The appeal of this mixed drink comes both from its simplicity — just gin, simple syrup, and sumac soda — and its bright, refreshing taste.
All sumac shrubs with red berries (Rhus spp.) are safe to eat. Poison sumac (Toxicodendron vernix) is a rare plant; it grows in swamps, bogs, and wetlands in the eastern United States and has loose, hanging clusters of white fruit. Stick with red-berried sumac and you’ll be just fine.
Sumac berries are at their most tart and delicious immediately after ripening, usually in mid to late summer. The sour flavor comes from a combination of acids that coat the fruit. These acids are washed away by rain, so gather your sumac as soon as possible after the berries ripen. The acid reaccumulates a few days after each rain, but the berries become progressively less tart (and less tasty) with each successive downpour. To dry harvested cones, place them in a paper bag and hang them somewhere dark and dry for 2 to 4 weeks. Then store the cones whole in a large glass jar and use as needed.
A Note on Carbonating: To make sumac soda, you need to first make sumac-ade, then run the chilled “ade” through a soda siphon to carbonate it. I’m often asked if you can do this with a SodaStream, and while the answer is a qualified yes, I don’t recommend it. First of all, it voids the SodaStream warranty. Second (and more importantly), you may have a big, messy explosion on your hands if the liquid isn’t unsweetened and 100% clear.
Makes 1 quart
2 cups dried sumac berries
1 quart room-temperature water
Combine the sumac berries with the water and stir vigorously for 2 minutes. Let the mixture sit for several hours (or overnight), until the infusion is dark pink in color. Strain the liquid through a coffee filter and refrigerate.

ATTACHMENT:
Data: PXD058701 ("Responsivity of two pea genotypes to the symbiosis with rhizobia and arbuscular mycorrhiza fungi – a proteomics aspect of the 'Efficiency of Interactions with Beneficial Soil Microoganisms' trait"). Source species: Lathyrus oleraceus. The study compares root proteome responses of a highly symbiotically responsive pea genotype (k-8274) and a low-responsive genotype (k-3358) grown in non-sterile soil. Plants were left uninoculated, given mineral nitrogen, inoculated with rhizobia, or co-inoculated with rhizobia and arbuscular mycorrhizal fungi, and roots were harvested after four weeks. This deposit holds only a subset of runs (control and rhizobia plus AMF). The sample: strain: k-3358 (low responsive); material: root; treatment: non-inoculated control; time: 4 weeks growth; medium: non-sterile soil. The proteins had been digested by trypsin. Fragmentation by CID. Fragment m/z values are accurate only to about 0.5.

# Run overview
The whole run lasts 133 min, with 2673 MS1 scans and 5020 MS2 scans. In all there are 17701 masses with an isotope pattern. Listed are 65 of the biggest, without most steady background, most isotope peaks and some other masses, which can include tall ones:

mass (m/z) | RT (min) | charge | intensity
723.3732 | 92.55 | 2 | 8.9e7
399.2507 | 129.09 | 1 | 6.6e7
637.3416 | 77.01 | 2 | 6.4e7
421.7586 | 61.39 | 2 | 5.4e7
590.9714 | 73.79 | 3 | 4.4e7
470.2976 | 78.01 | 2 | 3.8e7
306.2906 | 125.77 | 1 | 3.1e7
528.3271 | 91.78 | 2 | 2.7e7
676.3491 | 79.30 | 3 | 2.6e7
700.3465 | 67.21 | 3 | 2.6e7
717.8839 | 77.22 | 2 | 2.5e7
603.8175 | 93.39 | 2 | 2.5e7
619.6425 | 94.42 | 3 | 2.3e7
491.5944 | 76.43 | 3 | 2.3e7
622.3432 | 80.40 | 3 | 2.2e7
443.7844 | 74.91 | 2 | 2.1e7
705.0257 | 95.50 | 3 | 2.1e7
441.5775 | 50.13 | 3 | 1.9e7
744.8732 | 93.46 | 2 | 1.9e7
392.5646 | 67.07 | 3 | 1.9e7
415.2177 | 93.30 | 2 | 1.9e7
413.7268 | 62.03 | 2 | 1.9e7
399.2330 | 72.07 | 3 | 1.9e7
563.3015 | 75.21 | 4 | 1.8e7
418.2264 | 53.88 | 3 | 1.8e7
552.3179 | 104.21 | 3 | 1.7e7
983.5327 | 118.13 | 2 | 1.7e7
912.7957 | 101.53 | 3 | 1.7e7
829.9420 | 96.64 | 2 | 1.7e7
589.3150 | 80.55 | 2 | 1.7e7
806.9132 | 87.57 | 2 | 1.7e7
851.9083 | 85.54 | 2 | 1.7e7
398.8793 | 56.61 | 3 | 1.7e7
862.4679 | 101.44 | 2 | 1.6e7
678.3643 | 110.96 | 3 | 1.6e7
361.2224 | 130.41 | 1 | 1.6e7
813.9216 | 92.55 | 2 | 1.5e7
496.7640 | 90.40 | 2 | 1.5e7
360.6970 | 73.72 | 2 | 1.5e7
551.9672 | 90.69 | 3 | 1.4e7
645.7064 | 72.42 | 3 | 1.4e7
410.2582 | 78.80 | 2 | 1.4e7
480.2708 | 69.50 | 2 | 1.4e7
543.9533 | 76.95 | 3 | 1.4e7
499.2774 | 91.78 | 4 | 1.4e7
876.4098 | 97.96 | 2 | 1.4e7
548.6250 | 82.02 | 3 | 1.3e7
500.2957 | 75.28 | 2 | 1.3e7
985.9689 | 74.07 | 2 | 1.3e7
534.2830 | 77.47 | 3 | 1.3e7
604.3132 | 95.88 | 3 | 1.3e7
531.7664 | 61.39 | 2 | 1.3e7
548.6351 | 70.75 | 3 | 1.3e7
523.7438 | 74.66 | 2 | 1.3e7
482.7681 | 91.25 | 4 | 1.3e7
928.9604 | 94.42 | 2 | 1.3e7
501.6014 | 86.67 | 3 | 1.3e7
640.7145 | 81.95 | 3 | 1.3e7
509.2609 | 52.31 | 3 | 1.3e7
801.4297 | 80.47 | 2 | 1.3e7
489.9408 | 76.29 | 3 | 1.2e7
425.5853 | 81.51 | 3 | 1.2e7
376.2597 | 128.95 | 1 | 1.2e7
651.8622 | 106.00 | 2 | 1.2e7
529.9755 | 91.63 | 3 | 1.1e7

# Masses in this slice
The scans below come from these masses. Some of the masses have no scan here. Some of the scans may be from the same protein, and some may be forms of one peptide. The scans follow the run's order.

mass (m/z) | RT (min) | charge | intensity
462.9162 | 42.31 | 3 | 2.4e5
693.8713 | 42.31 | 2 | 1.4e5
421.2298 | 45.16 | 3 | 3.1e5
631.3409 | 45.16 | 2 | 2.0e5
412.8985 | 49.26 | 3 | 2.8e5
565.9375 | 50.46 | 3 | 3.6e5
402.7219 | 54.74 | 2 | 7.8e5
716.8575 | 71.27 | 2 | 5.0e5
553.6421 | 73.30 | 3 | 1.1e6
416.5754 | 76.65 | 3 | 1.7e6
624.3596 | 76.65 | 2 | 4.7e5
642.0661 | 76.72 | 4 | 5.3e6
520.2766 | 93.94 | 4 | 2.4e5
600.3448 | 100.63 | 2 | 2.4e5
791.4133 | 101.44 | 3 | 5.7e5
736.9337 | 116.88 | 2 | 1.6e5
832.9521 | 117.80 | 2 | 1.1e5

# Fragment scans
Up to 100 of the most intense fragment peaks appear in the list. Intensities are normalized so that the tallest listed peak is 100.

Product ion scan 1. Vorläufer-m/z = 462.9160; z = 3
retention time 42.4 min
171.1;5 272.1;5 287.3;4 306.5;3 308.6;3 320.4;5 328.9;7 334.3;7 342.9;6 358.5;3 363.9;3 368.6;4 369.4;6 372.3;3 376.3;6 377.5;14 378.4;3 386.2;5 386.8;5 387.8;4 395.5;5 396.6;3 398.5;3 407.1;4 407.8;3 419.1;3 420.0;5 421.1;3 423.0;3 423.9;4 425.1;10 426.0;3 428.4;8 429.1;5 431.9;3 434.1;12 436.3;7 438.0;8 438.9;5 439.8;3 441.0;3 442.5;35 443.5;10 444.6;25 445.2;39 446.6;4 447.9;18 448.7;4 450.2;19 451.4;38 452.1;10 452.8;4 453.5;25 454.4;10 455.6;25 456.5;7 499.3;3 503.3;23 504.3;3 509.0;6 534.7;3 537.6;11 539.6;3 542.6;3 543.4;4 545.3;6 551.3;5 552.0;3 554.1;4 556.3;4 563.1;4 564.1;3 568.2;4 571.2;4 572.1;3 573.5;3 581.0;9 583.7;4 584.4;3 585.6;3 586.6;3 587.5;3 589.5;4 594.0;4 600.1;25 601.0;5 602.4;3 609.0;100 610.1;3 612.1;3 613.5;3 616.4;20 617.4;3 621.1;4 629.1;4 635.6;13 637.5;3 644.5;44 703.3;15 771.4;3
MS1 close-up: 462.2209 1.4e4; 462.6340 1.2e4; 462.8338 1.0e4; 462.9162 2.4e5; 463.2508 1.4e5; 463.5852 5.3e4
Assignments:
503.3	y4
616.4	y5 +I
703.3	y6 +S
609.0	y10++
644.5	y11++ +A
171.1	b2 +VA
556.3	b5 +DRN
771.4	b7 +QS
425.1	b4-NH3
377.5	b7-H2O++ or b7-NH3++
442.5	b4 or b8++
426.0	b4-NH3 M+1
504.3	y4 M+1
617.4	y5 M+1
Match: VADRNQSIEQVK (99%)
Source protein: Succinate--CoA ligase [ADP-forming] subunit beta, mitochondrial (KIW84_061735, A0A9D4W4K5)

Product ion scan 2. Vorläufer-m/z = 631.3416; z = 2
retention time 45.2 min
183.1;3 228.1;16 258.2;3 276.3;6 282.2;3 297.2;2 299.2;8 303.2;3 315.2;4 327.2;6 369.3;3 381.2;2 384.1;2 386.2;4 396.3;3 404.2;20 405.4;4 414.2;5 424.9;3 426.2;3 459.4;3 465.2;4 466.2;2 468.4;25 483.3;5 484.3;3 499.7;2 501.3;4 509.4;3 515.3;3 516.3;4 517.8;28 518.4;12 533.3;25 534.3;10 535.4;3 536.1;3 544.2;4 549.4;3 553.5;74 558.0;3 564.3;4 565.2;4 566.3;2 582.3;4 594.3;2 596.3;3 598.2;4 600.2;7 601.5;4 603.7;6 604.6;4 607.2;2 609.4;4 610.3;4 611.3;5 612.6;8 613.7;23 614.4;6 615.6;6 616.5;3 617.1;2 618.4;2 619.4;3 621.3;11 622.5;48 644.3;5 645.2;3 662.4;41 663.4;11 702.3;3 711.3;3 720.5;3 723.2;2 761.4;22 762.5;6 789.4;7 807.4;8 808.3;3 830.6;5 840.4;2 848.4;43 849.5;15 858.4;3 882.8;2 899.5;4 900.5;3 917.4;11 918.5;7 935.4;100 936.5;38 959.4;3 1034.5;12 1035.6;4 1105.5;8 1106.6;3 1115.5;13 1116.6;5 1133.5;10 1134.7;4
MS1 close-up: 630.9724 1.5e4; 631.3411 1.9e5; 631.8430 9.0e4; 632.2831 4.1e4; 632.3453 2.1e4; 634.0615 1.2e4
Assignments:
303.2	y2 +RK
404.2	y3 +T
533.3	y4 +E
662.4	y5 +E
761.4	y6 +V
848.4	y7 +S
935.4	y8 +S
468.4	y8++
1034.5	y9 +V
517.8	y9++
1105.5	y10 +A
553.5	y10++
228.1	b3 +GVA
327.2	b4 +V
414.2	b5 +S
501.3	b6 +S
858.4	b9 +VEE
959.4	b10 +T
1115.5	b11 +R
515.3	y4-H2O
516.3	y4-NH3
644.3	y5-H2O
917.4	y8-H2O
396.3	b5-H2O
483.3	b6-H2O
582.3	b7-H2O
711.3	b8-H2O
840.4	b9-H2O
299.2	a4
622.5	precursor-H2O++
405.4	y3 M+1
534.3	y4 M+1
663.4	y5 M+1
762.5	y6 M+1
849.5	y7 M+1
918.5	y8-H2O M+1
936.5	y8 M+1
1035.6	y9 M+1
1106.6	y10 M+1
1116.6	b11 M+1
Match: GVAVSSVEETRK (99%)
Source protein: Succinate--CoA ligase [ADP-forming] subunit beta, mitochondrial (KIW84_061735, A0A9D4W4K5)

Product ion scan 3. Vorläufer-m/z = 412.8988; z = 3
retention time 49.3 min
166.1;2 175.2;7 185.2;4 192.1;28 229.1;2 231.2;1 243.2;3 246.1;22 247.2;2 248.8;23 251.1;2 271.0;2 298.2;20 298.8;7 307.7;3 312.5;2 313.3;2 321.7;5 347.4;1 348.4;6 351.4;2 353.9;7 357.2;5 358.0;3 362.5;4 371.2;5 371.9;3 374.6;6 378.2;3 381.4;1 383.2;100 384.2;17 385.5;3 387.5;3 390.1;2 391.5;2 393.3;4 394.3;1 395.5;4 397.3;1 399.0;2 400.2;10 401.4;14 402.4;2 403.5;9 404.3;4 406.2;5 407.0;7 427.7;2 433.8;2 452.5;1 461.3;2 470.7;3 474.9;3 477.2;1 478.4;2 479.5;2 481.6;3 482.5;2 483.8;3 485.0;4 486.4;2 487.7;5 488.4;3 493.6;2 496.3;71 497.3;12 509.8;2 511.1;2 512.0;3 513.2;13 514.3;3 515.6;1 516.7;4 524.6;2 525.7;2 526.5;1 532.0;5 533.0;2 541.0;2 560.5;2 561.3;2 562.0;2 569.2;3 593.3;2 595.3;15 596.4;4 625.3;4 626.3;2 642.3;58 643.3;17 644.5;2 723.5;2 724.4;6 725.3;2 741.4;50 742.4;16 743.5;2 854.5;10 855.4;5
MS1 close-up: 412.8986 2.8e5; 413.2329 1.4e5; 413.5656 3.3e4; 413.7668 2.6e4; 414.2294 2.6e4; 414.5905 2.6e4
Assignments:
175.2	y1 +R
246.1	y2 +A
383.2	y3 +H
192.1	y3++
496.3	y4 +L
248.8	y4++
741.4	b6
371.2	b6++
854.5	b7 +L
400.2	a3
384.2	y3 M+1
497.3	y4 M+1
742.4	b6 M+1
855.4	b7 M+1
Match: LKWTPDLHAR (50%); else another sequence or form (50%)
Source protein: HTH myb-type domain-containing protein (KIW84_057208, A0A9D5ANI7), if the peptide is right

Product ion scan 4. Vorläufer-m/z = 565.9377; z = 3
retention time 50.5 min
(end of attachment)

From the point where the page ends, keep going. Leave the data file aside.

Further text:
Sumac-ade can be very sour. Taste it before carbonating and if you want a sweeter soda, add sugar incrementally until it tastes good to you. You want to preserve the tart flavor, so it’s better to start slow rather than oversweeten. Keep in mind that the Sumac Spritzer recipe also calls for simple syrup, so for this drink, you may prefer an “ade” that’s on the tart side.
This cocktail is the brainchild of Emily Arseneau, a hospitality consultant who landed her first bartending gig in 2006 at a pool hall in Baton Rouge, Louisiana. Now a proud resident of Dallas, Texas, Emily appreciates both the traditional and the innovative when it comes to cocktails. She chose The Botanist gin for this cocktail because its complex botanical flavors truly shine in a simple recipe.
To Make One Drink
- 1½ ounces gin (preferably The Botanist)
- 1 ounce simple syrup (see Note below)
- Sumac soda
- Combine the gin and simple syrup in a collins glass, then fill the glass with ice. Top off with sumac soda and stir.
TO MAKE BASIC SIMPLE SYRUP
Combine 1 cup of water and 1 cup of sugar in a saucepan and bring to a boil, whisking to dissolve the sugar. Remove from the heat, cover, and let cool.
Strain the cooled liquid into a bottle or jar, seal, and refrigerate. The syrup will keep up to 3 months in the refrigerator. For long-term storage, process half pint jars in a boiling water bath for 10 minutes. Leave ¼ inch headspace.